Monday, July 13, 2009

My Mama

This picture of my mother was taken probably before I was walking. And judging by the look on her face, it was taken by my dad. Mama was really beautiful when she was a young woman, and she gained in a certain inner beauty as she aged. She never had a chance to REALLY age, though, since she died at 69.

I was the oldest of 7 children. As you can see from the picture above, she had big brown eyes, which are supposed to be dominant over blue eyes. But Daddy's blue ones were inherited by all his daughters, and my brother has Mama's brown eyes. None of us turned out with a mixture (or hazel). One daughter, my sister Tina Maria, was born prematurely and died shortly after birth, so we never found out about her eye color. The rest of the six of us are still around. My parents had three children in 7 years, and then they stopped having kids for awhile.

When I was 16, my mother got pregnant with my brother, Buz, and Daddy was so ecstatic when he had a son that he went out and bought a brand-new baby blue station wagon. Mama then had three more girls in quick succession: I have a sister who was the same age as my son, and a sister who was a year younger than him!

Mama and Daddy were married from the time she was 18 in November 1941 until Daddy died in 1979, almost 40 years. They had a marriage like many others: some good times, some bad times, but there is no doubt in my mind that they loved each other through it all. And they raised their children to be productive, ethical, and really decent members of society. Every last one of us.
Mama was a character. I love this picture of her, busy going through the mail, paying the bills, sporting blue cowboy boots. She was the responsible one with money. Daddy would spend it when he had it, and not worry about tomorrow. Mama and Daddy had real differences about money, and I guess this is pretty much a worry that drives many couples apart. But Daddy usually deferred to her, since he knew that about himself. Daddy made the money, and Mama spent it.

She never worked for a paycheck during her entire life. I think she felt that somehow it gave her less credibility in the eyes of the world. She was embarrassed by it, I think. But I have never, in my entire life, known anyone who worked harder during her lifetime than my mother. When her children were grown, she volunteered at the local hospital as a "Gray Lady." Somewhere I have a picture of her proudly showing off her uniform.
I took this picture of Mama in Boulder when she came to visit me, in the late 1980s. She had great legs, and she knew she was still a looker. But after Daddy died, she fended off the well-meaning friends who tried to hook her up with a replacement. She was lonely, I know, but it was impossible to replace someone who was such a part of her life.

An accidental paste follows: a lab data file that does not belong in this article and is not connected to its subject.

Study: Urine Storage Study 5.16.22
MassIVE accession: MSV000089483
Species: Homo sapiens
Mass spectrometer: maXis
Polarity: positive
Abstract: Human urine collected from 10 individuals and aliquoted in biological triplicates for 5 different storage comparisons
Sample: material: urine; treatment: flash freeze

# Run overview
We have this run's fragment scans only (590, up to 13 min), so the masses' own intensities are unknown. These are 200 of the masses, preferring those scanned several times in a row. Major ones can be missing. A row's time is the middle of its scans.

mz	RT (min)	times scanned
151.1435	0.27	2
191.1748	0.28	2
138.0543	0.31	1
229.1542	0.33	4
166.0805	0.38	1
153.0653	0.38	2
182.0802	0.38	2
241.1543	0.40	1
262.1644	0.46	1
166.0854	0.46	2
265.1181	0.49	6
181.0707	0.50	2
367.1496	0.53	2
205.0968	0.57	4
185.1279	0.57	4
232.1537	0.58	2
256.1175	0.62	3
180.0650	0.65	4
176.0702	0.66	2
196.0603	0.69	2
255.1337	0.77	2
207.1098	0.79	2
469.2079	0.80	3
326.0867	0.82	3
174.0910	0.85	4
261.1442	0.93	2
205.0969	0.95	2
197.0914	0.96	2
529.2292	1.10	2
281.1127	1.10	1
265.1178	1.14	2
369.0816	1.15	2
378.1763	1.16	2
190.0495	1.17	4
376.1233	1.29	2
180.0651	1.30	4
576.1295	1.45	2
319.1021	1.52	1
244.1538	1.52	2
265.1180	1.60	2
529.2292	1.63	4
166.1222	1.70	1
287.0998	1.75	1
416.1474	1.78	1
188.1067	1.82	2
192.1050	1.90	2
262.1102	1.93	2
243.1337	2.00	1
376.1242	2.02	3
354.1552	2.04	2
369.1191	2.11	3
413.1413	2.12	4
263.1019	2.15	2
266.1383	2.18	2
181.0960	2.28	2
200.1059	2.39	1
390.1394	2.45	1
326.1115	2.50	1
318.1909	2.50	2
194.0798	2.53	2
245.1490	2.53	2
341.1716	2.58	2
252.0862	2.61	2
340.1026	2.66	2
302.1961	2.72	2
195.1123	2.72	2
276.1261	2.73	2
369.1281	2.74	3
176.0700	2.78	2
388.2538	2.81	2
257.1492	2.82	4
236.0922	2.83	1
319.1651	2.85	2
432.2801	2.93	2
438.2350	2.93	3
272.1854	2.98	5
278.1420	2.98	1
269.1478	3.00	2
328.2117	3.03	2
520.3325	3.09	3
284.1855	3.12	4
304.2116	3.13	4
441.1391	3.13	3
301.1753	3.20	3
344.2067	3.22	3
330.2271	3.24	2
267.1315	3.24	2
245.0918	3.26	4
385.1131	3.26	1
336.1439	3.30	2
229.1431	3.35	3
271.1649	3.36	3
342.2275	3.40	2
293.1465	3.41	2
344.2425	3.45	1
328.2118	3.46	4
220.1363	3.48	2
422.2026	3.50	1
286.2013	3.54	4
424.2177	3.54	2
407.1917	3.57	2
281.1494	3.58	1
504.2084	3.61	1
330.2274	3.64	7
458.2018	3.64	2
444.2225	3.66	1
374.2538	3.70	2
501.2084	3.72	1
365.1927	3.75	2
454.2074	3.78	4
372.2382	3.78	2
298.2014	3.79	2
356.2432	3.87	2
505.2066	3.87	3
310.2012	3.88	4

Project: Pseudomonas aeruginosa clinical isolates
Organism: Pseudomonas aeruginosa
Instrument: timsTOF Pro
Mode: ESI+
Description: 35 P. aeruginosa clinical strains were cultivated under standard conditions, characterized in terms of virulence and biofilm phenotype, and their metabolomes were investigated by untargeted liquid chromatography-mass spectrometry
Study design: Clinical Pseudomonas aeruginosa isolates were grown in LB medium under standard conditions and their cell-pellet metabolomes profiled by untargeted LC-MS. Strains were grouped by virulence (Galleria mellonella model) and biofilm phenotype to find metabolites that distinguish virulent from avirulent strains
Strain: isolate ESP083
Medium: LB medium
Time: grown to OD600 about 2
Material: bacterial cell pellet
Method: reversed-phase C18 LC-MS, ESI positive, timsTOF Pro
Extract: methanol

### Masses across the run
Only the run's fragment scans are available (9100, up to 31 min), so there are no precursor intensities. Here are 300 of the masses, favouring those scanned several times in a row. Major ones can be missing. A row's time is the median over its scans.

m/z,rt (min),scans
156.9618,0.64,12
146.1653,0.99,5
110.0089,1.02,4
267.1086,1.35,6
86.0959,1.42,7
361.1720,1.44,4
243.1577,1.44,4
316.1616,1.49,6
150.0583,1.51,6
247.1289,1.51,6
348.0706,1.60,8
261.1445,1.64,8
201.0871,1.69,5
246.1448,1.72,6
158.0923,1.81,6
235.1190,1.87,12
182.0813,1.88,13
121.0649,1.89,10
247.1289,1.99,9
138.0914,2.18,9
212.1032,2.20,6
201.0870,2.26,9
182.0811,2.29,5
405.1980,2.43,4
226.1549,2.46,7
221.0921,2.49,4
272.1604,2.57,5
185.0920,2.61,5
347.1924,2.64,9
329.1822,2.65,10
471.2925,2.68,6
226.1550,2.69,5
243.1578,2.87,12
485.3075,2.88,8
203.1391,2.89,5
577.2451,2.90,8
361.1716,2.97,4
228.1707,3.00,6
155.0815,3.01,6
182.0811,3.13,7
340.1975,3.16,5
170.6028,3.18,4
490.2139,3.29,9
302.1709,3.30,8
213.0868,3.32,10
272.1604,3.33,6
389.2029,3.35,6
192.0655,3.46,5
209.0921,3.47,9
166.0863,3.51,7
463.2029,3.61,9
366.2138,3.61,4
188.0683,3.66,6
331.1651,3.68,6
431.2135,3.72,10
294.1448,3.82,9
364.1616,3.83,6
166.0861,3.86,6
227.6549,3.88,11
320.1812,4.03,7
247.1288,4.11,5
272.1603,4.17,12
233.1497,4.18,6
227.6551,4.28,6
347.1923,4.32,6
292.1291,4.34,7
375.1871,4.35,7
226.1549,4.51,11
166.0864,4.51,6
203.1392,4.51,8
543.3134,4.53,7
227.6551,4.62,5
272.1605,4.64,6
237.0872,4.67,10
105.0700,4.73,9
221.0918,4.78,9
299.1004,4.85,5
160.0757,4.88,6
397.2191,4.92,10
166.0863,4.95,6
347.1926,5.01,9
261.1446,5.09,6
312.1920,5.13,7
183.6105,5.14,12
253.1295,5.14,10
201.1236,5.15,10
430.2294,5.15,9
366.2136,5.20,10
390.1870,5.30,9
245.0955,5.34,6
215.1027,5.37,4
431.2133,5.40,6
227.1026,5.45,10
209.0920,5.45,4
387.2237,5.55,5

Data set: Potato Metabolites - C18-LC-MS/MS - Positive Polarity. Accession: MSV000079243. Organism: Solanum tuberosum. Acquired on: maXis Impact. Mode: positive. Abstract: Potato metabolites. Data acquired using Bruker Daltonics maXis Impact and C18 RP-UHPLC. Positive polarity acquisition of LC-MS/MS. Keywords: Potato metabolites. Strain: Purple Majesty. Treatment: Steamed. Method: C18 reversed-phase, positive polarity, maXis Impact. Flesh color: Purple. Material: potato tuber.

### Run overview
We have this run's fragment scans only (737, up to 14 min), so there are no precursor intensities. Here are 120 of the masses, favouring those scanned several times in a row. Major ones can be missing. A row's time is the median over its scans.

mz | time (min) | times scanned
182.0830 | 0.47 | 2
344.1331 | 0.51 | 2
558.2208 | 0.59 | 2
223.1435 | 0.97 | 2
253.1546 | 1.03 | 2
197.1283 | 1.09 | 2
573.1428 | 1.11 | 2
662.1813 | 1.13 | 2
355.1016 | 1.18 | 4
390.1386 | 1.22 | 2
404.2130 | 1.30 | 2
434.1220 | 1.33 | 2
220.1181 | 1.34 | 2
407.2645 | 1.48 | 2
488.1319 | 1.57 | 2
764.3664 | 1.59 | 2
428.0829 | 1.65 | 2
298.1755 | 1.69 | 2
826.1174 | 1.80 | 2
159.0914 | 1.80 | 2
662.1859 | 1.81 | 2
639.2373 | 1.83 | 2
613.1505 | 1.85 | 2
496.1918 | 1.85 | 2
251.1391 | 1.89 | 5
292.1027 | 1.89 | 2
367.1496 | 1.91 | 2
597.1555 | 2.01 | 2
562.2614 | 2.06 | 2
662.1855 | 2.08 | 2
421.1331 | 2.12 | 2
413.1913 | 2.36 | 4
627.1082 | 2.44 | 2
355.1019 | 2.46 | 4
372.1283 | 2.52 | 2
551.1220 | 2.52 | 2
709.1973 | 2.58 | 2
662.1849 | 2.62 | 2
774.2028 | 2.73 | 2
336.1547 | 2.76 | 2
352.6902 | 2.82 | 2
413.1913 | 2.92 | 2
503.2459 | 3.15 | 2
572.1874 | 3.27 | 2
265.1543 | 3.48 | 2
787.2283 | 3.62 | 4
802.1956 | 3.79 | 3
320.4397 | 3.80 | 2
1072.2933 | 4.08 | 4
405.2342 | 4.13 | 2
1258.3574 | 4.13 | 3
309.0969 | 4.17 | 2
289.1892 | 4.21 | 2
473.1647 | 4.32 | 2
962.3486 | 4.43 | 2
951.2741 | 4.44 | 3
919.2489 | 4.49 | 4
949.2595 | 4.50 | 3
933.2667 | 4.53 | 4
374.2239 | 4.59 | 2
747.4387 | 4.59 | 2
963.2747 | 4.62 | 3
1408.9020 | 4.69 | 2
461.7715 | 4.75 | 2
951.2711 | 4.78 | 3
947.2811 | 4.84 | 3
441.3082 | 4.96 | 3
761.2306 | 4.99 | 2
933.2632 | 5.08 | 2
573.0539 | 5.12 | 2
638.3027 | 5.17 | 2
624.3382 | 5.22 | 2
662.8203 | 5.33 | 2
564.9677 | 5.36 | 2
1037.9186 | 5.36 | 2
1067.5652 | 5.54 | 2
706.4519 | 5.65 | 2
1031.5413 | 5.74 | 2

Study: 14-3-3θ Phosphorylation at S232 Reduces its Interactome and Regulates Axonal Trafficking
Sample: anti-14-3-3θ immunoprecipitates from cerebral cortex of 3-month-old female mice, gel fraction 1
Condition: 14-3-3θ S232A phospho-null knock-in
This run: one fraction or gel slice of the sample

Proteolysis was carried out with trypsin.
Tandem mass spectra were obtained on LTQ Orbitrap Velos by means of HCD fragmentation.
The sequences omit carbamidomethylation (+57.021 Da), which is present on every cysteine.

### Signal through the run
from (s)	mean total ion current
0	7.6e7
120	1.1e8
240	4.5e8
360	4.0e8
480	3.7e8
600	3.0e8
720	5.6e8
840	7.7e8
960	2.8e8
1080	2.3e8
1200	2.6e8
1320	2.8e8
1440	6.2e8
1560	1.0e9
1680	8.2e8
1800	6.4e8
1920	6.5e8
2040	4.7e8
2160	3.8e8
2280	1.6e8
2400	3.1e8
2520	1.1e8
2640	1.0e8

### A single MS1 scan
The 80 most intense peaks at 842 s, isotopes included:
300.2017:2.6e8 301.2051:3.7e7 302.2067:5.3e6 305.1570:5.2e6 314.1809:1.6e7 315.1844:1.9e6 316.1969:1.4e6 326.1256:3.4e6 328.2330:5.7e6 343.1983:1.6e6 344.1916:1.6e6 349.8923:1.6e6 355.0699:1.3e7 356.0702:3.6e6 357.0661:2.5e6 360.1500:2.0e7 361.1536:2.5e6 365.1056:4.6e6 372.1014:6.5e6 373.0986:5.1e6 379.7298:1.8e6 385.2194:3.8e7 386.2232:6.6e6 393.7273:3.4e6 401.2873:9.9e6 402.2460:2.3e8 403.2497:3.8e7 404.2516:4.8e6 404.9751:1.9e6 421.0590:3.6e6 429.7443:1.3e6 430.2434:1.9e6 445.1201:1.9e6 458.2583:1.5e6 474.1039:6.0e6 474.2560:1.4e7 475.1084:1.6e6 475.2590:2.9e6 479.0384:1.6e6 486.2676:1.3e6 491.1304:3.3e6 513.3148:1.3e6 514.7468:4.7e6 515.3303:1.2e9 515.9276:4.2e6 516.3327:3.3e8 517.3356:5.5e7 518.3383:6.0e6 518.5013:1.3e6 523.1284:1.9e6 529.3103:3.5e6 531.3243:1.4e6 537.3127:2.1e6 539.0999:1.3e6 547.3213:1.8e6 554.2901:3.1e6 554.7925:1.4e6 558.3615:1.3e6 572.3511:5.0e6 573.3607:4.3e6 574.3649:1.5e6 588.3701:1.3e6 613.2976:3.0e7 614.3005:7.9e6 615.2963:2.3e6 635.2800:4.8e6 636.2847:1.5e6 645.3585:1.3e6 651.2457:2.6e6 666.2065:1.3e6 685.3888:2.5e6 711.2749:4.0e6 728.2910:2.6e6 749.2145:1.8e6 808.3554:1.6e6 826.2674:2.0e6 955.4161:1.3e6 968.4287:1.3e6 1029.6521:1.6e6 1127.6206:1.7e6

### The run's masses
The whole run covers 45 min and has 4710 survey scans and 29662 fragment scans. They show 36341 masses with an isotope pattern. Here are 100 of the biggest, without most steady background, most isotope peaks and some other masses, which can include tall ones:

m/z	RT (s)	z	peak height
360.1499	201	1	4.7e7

I was jealous of the love my mother poured into her youngest daughter. One day I shared that with my sister, and she reassured me that Mama loved me too, I just couldn't see it. I grew closer to Mama when she was no longer here, and I learned the truth of that reassurance. Every memory I have, even the ones where she was being difficult, have become poignant reminders of who she was, and how much my life is diminished without her continued presence. Mama, I will always love you, and I look forward with joy to the day when we will see each other again.


  1. Beautiful tribute to your lovely mother. What a bond the mother/daughter relationship.

  2. DJan that is a lovely post about your mother and it is very touching. She was a beautiful lady indeed and I know what it is like to miss your mother (and your father). It must have been so different having brothers and sisters when you were little – I did not have any. Both of my parents are gone too and I shall have more posts on them in the future. Thank you for sharing this with us.

  3. You wrote a beautiful tribute to your mother. She sounds like she was a lovely woman and a beauty for sure. The blue cowboy boots were very cool. :D

  4. Funny how Mom used to seem so frail and fragile when I was a kid, having been checked into the hospital so many times for one thing or another, often away from home for months at a time -- months that must have added up to years -- while Dad did his best to raise us kids (i.e., the "second set of kids") without her around. But when Dad died, she somehow became a great pillar of strength in her own right, in spite of her continuing physical ailments. That's how I will always remember her, as a very strong and loving woman. And I'm so glad Trish got to know her.

  5. I think all Mothers should be given a tribute for all the sacrifices she did for us. Your Mom is a beautiful woman, DJan.


  6. I love your tribute,so touching.I always enjoy your posts.

  7. Beautiful memories of Mom, thanks Jan. Made me smile (and cry). I also was jealous of the special bond between Mom and Fia - I think I was difficult for her to get to know and then I was so far away...
    After becoming a mother myself I wanted to apologize to her SO MANY TIMES, but she was gone. Thank you for the chance to remember. Love you.

  8. Thanks for sharing your memories of your mother and your family. I love these kinds of posts in which we catch a glimpse of real people who changed the world. Her beauty and grace shine through the years and across cyber space through your words and photos.
    I see you in her.
    PS -- LOVE the blue boots...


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